If you love honey, it goes well with everything.

                    1. r
                      relizabeth Sep 26, 2009 05:47 AM

                      Recently in Frankfurt, my husband had raviolis filled with goat cheese and drizzled with honey, melted butter and fried sage leaves. Sublime.

                      1. Uncle Bob Sep 25, 2009 04:54 PM

                        I BBQ pork ribs "Dry"...No finishing Sauce...However, sometimes I enjoy a rib or two brushed with honey ....Sweet & Smokey..

                        Fun!!

                        1 Reply
                        1. re: Uncle Bob
                          e
                          easily amused Sep 25, 2009 09:38 PM

                          Add a 1/4 cup of Honey to a pot of boiling water , prior to adding my Homemade bagels. Adds just a hint of sweetness.

                        2. a
                          amy_wong Sep 25, 2009 04:41 PM

                          I used it before to make honey and lemon buttercream. It was good, but omitting the lemon might be better depending on what cake you use the frosting on.

                          2 Replies
                          1. re: amy_wong
                            m
                            milklady Sep 26, 2009 08:32 PM

                            Oh yeah, that reminds me of my love for the honey buttercream from the Cake Bible...

                            1. re: milklady
                              a
                              amy_wong Sep 26, 2009 09:06 PM

                              Yes, that's where I got it from. I like it a lot and would like to try a honey lavender one in the future. The lemon variation was ok but not great.

                          2. icey Sep 24, 2009 07:39 AM

                            I love using honey as a dip for chicken wings, especially if they are baked in the oven and the fat is still a little sticky.

                            3 Replies
                            1. re: icey
                              h
                              Hanky Sep 25, 2009 04:26 PM

                              This isn't a cooking idea but we us honey for severe coughs and colds. 1 T.honey, 1/4 t. cinnamon, warm in the microwave, stir and drink. Stops an annoying cough and gives cold relief. My grandkids ask for it whenever they get a cold. I usually put a couple drops of water in b4 heating so it's a little thinner to drink.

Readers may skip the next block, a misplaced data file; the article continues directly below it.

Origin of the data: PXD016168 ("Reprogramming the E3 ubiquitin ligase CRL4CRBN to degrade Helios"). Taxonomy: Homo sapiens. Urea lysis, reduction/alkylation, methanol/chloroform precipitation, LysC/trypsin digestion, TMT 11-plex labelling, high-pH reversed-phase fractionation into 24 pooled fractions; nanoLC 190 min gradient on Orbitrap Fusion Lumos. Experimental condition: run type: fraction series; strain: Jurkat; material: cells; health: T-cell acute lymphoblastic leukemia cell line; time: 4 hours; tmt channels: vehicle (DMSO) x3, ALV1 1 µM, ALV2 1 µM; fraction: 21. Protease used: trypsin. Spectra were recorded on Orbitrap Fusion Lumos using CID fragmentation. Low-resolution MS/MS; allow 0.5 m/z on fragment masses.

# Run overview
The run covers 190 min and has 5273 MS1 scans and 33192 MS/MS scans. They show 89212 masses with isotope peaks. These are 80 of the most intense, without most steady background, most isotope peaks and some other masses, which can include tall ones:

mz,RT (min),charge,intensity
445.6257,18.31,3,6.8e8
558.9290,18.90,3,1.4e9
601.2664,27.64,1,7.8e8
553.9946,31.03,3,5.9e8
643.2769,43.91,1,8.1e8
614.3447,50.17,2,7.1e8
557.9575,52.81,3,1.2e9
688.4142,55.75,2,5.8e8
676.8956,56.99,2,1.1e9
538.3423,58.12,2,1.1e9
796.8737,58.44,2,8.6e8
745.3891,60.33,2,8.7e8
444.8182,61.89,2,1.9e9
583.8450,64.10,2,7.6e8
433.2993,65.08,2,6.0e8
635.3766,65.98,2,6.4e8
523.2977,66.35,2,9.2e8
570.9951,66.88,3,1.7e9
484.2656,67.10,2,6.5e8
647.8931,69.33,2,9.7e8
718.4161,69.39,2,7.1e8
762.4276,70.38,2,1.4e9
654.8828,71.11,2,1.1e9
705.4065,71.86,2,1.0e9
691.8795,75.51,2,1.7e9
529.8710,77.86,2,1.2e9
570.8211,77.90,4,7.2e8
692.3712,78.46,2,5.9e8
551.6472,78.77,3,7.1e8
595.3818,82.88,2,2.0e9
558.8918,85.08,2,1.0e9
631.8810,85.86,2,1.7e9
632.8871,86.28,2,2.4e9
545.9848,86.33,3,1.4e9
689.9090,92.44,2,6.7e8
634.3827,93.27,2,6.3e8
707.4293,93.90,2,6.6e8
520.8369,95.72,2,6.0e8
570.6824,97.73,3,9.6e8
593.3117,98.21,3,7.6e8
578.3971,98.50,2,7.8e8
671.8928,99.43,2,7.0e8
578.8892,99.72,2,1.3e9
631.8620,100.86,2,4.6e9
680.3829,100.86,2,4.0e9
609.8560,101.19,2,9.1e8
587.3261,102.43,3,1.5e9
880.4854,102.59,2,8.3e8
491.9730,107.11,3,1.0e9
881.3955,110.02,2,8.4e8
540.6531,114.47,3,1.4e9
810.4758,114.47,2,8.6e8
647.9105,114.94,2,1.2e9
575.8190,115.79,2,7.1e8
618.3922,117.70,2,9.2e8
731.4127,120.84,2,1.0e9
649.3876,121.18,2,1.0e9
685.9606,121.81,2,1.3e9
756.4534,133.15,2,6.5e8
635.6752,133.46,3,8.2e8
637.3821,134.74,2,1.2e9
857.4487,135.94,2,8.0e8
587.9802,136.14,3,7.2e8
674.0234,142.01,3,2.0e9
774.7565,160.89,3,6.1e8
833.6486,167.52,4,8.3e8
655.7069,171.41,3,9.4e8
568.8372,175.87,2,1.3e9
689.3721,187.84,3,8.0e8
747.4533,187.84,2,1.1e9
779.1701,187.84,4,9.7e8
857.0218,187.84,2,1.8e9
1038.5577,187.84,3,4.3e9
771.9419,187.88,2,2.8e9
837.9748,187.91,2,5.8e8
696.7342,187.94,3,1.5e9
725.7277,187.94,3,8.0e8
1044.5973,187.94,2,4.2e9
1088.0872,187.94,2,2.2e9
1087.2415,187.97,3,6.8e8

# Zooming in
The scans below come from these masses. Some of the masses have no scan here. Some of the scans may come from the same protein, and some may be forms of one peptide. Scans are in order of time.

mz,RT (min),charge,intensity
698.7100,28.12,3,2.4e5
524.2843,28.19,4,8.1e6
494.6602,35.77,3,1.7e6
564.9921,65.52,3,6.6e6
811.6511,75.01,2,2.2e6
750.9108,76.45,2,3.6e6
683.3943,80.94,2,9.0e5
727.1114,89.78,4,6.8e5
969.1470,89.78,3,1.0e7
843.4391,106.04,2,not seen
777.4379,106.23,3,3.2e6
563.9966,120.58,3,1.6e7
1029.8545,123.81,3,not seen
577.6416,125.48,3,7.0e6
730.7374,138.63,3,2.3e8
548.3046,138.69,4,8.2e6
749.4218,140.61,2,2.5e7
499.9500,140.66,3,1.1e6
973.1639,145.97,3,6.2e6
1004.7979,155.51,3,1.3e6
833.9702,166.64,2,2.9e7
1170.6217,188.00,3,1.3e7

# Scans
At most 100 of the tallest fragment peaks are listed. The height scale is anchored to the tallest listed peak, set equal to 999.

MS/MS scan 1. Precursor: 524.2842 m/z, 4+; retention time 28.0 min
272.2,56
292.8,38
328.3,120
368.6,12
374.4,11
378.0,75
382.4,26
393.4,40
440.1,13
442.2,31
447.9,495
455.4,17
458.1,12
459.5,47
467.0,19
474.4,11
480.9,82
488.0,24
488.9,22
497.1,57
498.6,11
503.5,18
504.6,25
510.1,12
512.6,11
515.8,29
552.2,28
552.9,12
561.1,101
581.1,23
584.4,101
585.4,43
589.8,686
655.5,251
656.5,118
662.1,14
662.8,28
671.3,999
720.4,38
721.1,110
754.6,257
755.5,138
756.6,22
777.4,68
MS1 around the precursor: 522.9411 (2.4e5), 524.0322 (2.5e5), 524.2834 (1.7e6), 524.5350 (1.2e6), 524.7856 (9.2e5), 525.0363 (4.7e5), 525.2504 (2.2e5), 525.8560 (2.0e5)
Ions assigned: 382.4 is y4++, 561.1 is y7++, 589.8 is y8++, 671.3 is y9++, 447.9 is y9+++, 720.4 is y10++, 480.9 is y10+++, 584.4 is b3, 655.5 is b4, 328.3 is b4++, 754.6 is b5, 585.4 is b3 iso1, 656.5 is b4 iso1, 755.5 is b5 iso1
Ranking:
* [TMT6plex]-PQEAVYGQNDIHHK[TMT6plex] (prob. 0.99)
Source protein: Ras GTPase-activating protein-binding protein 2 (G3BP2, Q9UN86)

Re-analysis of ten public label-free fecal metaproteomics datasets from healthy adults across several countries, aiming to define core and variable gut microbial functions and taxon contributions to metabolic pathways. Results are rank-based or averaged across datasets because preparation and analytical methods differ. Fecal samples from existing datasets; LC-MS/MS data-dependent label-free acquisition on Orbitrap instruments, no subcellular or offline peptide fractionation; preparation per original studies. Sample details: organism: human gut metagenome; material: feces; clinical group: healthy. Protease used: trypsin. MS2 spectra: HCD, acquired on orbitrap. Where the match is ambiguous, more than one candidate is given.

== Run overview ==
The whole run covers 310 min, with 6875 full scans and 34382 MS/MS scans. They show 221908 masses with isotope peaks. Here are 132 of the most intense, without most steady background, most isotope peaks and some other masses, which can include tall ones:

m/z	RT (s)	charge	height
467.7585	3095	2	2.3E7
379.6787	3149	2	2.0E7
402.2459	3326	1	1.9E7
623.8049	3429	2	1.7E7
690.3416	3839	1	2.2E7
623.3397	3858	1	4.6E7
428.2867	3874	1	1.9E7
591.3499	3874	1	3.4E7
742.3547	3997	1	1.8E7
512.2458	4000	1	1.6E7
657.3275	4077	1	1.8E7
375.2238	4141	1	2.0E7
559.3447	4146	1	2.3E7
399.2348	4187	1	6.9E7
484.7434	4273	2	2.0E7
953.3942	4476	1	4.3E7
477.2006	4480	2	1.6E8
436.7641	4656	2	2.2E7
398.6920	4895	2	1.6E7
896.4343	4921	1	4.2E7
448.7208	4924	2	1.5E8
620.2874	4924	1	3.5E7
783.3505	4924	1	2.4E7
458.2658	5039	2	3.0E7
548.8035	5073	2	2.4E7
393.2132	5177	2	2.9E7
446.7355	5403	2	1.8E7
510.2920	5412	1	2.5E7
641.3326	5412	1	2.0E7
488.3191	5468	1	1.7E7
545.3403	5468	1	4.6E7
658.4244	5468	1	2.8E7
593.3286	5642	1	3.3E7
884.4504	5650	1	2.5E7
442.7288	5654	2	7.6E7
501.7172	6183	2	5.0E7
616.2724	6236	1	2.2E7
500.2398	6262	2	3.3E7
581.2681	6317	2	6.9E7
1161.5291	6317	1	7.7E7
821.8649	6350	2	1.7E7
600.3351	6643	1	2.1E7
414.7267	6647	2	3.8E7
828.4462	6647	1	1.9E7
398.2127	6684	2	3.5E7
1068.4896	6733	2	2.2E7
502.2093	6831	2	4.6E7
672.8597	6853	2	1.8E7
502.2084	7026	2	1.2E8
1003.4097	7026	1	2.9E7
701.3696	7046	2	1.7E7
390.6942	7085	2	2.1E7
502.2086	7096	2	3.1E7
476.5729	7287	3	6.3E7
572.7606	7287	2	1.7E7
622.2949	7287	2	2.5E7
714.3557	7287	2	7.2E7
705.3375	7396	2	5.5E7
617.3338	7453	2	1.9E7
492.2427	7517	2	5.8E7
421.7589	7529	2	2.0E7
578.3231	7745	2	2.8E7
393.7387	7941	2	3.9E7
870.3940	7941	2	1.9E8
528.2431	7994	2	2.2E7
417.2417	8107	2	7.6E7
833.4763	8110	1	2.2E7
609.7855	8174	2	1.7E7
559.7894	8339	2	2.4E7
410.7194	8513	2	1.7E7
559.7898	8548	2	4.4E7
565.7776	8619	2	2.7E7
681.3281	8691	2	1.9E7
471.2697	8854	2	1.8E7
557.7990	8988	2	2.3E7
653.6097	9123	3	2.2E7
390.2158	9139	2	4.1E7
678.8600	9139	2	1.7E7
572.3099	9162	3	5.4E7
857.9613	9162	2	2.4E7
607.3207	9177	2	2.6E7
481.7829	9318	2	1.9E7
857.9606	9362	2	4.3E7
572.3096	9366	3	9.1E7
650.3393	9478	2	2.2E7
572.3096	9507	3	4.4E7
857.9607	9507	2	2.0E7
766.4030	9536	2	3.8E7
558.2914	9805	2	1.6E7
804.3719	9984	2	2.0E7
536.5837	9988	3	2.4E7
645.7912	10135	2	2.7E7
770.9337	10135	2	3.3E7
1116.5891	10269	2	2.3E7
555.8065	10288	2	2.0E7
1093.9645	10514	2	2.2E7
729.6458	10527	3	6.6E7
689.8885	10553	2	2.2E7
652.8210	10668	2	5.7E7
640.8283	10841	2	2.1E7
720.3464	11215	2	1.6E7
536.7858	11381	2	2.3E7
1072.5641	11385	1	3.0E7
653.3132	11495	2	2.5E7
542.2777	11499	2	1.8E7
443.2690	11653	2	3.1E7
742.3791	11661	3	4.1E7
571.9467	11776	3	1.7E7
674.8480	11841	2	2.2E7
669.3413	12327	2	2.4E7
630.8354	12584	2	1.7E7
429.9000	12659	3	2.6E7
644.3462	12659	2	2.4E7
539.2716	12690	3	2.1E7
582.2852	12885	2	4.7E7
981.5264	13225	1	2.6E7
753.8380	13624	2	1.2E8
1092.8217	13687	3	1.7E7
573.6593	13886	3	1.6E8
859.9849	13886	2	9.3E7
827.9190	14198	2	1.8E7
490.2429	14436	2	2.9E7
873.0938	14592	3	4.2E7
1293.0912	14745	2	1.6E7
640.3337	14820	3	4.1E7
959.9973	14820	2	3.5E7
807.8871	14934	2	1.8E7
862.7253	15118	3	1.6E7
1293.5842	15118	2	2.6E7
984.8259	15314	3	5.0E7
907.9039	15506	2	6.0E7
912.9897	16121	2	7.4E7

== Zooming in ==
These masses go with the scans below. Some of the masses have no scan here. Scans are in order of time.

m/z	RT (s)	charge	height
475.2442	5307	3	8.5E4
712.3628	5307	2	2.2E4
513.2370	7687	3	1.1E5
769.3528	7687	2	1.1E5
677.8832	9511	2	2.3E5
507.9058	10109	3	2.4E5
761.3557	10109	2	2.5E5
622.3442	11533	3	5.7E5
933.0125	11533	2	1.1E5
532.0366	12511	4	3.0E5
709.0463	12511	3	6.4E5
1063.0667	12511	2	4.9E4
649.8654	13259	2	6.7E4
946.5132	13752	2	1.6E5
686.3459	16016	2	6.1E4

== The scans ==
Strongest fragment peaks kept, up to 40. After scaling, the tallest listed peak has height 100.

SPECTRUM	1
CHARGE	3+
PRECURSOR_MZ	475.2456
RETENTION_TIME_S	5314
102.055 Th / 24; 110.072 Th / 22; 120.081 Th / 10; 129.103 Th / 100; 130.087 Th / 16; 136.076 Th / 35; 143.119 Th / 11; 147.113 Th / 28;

1. re: Hanky
                                coll Sep 26, 2009 03:42 AM

                                My Mom would make us hot water, with lemon, honey and a drop of whiskey. Hey that's my Mom for you!

                                1. re: Hanky
                                  s
                                  Suzanne Sep 26, 2009 03:23 PM

                                  Nice! Do you use buckwheat honey? There is evidence that buckwheat honey before bedtime is as effective as cough medicine for children. I like the idea of warming it with cinnamon, I'll try that next time I give it to my little one :)

                              2. p
                                pie22 Sep 24, 2009 07:14 AM

                                last night i made a spicy tomato sauce and it was way to spicy even for my tastes - i drizzled in some honey to give it a more rounded balanced sweetness as opposed to the intense sweet sugar usually brings. worked out very well!

                                1. s
                                  starbucksbrew Sep 21, 2009 03:10 PM

                                  Divine peach pie smoothie: 4-5 peach slices, honey to your taste, 1 tsp cinnamon, 4 Nilla wafers, frozen vanilla yogurt or low fat ice cream; add milk if it's too thick, more ice cream if it's too thin.

                                  1. f
                                    fern Sep 21, 2009 07:47 AM

                                    Cube some feta, drizzle on a bit of olive oil and some oregano & thyme, and bake it. While the cheese is baking, gently heat honey with rosemary sprigs in a small saucepan. Pour infused honey over baked feta. Very good.

                                    3 Replies
                                    1. re: fern
                                      Vetter Sep 26, 2009 09:08 AM